Id. at 2647-48. See also Drug Price Competition and Patent Term Restoration Act of 1984, Senate Comm. on Labor and Human Resources, 98th Cong., 2nd Sess., 1 (June 28, 1984) (opening statement of Sen. Hatch: "The FDA currently has an ANDA practice for pre-1962 drugs. This bill extends that practice to post-1962 drugs."). Although the Act mandated a showing of bioequivalence for approval, there is no evidence that Congress intended to limit the discretion of the FDA in determining when drugs were bioequivalent for purposes of ANDA approval. To the contrary, the expressed desire of Congress was to extend the then-current FDA abbreviated application practices to drugs first approved post-1962.
Congress' reliance on the FDA's 1977 regulations is significant. In addition to defining bioavailability and bioequivalent, the 1977 regulations set forth several studies and tests required for approval. See 21 C.F.R. Secs. 320.23, 320.24, 320.53 and 320.57 (1990). These regulations are indicative of the "practice" Congress intended to extend to drugs first approved after 1962. The mere fact that Congress made the establishment of bioequivalence mandatory in the Act does not evidence an intent to limit the established testing practices of the FDA.
In adopting the challenged regulations, the FDA stated its disagreement with commentators that blood levels were always an appropriate or necessary measurement of bioequivalence. Abbreviated New Drug Application Regulations, Final Rule, 57 Fed.Reg. 17,950, 17,972 (April 28, 1992). Rather, the FDA stated its preferred method was to determine bioequivalence on a case-by-case basis depending on the drug under consideration for approval pursuant to an ANDA. Id. The FDA is the agency charged with implementing the Food, Drug and Cosmetic Act as amended. Its judgments as to what is required to ascertain the safety and efficacy of drugs fall squarely within the ambit of the FDA's expertise and merit deference from us. As such, the FDA's interpretation of section 355(j)(7)(B) as not limiting its discretion to determine what tests or studies would provide it with appropriate information from which to determine bioequivalence is a reasonable construction of the Act.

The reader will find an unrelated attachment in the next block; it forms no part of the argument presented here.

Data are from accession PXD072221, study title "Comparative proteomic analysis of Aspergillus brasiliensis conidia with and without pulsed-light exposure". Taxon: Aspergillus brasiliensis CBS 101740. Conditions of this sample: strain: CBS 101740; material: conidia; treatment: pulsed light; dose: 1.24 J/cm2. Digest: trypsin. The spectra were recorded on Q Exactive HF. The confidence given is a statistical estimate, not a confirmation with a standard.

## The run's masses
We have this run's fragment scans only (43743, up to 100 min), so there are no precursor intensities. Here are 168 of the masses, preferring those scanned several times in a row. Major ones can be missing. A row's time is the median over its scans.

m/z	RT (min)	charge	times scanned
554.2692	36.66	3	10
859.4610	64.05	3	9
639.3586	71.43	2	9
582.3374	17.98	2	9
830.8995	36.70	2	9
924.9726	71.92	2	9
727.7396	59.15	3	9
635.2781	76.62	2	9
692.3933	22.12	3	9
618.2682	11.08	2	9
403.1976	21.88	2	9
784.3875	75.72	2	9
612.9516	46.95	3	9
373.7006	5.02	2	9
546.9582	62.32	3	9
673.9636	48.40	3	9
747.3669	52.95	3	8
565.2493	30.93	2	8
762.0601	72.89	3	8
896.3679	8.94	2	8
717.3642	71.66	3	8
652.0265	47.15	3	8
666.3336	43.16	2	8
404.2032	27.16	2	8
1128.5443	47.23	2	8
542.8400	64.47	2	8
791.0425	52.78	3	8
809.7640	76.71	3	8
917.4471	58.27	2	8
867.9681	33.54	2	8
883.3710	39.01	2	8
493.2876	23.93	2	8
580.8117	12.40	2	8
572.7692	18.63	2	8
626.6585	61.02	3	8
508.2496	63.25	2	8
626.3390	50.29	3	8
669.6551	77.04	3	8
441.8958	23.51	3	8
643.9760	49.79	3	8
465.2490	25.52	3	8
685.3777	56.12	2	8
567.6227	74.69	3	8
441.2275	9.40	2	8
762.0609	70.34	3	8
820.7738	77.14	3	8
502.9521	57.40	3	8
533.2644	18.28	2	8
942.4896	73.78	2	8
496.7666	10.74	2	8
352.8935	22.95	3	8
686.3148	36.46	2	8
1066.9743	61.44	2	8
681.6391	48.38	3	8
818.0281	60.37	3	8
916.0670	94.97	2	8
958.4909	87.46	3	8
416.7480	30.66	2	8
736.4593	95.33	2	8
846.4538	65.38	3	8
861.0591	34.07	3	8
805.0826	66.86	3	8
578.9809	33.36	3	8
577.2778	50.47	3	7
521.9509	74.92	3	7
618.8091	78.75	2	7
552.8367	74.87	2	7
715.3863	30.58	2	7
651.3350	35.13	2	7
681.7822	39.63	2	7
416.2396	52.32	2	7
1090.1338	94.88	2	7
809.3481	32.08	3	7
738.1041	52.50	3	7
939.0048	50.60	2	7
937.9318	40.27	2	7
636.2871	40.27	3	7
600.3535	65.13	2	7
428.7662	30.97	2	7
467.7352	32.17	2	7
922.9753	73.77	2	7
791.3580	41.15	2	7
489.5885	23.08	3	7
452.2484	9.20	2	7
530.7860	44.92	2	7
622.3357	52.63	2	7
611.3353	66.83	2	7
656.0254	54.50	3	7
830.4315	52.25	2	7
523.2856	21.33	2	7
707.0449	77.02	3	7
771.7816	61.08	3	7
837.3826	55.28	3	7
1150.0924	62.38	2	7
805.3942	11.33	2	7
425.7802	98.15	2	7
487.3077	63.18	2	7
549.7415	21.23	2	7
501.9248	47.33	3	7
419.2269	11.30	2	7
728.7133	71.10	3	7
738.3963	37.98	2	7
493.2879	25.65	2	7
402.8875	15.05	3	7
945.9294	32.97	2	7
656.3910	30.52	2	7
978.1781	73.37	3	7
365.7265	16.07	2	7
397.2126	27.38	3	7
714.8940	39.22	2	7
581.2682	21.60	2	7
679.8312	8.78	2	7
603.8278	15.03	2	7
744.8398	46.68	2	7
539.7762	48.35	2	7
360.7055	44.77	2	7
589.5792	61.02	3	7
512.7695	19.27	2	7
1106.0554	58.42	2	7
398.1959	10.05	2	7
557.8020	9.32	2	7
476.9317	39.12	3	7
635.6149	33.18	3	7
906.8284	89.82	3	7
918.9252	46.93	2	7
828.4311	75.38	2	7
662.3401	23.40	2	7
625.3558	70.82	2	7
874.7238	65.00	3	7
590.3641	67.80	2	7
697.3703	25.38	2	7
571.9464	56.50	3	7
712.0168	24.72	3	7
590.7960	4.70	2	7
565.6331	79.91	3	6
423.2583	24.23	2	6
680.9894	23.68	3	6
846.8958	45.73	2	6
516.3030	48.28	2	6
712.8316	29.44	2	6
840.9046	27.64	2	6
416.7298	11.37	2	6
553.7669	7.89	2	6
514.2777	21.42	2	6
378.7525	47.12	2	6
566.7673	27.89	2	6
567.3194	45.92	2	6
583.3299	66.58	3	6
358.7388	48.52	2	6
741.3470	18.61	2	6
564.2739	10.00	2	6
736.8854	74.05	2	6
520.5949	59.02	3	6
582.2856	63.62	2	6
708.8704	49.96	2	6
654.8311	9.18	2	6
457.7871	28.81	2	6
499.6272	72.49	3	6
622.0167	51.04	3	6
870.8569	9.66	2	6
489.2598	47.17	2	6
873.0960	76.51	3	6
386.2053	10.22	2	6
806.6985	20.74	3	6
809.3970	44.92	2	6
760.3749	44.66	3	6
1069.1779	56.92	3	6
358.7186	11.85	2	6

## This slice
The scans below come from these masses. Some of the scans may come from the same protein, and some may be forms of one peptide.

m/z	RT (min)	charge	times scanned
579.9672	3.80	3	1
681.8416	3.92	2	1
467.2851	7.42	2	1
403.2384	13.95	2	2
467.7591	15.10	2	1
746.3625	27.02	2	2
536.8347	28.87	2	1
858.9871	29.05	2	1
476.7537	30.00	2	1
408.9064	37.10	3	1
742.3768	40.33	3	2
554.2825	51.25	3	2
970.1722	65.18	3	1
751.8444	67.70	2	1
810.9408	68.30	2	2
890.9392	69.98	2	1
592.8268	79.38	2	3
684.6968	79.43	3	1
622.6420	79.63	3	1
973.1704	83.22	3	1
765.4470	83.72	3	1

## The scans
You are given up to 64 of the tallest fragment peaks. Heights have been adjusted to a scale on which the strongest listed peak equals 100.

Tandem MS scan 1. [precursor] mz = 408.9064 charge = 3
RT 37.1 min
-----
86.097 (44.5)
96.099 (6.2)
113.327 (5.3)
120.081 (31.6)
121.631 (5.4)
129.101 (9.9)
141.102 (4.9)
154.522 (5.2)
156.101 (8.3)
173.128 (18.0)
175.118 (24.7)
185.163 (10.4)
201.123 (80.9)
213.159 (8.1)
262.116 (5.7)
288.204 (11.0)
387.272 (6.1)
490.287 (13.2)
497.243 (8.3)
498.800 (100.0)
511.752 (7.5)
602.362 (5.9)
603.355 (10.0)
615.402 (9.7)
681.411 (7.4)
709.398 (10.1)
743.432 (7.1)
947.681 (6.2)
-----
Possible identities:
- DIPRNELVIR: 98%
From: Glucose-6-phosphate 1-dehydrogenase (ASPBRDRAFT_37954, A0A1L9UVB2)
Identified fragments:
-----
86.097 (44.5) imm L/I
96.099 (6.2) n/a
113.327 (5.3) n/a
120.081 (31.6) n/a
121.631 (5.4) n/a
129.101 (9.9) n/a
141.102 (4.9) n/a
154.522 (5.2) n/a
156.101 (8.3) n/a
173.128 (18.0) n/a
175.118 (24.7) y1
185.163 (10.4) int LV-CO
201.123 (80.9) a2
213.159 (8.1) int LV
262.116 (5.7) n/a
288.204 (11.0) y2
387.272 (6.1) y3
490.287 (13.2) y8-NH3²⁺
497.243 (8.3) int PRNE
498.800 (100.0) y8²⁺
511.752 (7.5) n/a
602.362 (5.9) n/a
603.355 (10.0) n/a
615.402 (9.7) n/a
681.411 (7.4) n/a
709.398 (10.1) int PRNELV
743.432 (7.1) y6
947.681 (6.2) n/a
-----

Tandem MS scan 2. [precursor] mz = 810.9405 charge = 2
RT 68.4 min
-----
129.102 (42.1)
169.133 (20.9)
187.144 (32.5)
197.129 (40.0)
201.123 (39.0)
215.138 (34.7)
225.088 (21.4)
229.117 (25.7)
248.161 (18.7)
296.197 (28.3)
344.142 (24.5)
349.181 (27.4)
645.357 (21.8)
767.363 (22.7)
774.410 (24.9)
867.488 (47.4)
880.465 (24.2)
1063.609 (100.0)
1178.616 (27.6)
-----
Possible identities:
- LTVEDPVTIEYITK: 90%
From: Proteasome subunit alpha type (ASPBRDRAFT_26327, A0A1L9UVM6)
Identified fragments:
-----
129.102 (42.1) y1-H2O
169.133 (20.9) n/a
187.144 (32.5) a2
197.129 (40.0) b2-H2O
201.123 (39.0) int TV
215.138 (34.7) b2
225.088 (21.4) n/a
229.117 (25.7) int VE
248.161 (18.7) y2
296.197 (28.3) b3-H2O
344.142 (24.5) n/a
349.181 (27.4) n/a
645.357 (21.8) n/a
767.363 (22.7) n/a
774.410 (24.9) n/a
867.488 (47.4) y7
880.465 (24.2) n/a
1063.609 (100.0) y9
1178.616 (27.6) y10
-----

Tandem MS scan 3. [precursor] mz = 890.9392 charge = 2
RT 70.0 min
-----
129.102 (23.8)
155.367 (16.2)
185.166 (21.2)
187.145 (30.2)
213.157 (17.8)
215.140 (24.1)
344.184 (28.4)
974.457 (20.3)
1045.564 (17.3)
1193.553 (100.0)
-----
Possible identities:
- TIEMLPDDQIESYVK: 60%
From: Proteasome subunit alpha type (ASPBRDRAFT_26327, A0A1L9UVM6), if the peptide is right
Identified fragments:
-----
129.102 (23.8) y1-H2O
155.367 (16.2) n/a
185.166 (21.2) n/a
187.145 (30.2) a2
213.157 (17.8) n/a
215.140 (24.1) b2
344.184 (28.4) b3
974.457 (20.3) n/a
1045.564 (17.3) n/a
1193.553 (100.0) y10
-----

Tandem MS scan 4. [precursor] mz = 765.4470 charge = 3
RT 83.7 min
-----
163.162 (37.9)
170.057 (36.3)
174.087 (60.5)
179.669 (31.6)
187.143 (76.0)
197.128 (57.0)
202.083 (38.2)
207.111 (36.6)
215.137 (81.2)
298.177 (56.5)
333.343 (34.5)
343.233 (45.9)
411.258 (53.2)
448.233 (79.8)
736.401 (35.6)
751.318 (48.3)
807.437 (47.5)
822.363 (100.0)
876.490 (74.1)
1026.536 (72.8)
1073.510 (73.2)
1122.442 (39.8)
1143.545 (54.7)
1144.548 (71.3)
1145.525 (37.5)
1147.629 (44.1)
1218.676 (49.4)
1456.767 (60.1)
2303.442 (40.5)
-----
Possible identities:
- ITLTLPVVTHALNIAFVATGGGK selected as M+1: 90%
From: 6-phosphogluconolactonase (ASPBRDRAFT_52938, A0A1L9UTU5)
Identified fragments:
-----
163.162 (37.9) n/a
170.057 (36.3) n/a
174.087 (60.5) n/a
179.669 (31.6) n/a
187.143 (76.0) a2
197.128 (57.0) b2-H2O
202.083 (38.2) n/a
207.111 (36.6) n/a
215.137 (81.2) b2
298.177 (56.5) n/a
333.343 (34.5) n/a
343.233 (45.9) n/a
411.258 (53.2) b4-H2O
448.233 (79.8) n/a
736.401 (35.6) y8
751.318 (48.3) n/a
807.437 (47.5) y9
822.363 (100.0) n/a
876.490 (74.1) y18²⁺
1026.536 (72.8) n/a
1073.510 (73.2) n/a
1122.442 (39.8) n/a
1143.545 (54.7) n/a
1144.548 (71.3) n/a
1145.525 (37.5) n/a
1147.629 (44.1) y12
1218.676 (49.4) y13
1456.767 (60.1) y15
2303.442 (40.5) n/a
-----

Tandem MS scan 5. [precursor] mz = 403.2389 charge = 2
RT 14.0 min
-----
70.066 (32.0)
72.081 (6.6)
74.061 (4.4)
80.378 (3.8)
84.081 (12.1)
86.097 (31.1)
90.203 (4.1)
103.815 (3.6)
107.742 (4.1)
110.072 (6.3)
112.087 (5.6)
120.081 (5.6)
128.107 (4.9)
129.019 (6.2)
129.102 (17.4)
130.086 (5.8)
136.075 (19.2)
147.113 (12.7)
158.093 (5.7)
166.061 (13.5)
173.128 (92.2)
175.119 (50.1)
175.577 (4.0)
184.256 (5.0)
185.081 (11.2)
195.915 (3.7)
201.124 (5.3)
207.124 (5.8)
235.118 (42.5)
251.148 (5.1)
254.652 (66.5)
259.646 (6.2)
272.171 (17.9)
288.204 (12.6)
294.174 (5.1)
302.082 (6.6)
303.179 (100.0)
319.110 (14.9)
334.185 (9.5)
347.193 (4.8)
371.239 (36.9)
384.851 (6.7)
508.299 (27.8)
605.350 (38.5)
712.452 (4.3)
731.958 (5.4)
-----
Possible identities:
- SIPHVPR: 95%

Schering also challenged the district court's denial of its request that the FDA be enjoined from releasing, pursuant to section 355(l )(5), confidential safety and efficacy data (which Schering considers trade secret information) pertaining to Schering's pioneer NSEDs. 21 U.S.C.A. Sec. 355(l )(5) (West Supp.1994). See supra note 4. The FDA is required under the terms of section 355(l )(5) to release data at specific times for drugs named in an ANDA application. 21 U.S.C.A. Sec. 355(l )(5) (West Supp.1994).
Schering's request for injunctive relief was dependent on its position that NSEDs were not subject to approval through the ANDA process. Our affirmance of the FDA's interpretation of section 355(j)(7)(B), however, permits the approval of NSEDs through the ANDA process. Schering's request for injunctive relief based on the fact that the ANDA process did not apply to NSEDs, therefore, was appropriately denied.
Schering challenges the district court's conversion of the FDA's Motion for Judgment on the Pleadings to a motion for summary judgment pursuant to Rule 56 without providing Schering with a "reasonable opportunity" to respond as required by Rule 12(c) of the Federal Rules of Civil Procedure. Fed.R.Civ.P. 12(c) and 56. Schering's concern stems from the FDA's submission of the Declaration of Donald Hare with its reply to Schering's opposition to its motion and the uncertainty of whether the district court gave any weight to the factual Declaration in entering summary judgment in favor of the FDA. The district court did not address the Declaration in its opinion. The confusion results from the district court's incorporation of the reasoning of Judge Boudin's opinion, which is based on a different record and references the Declaration.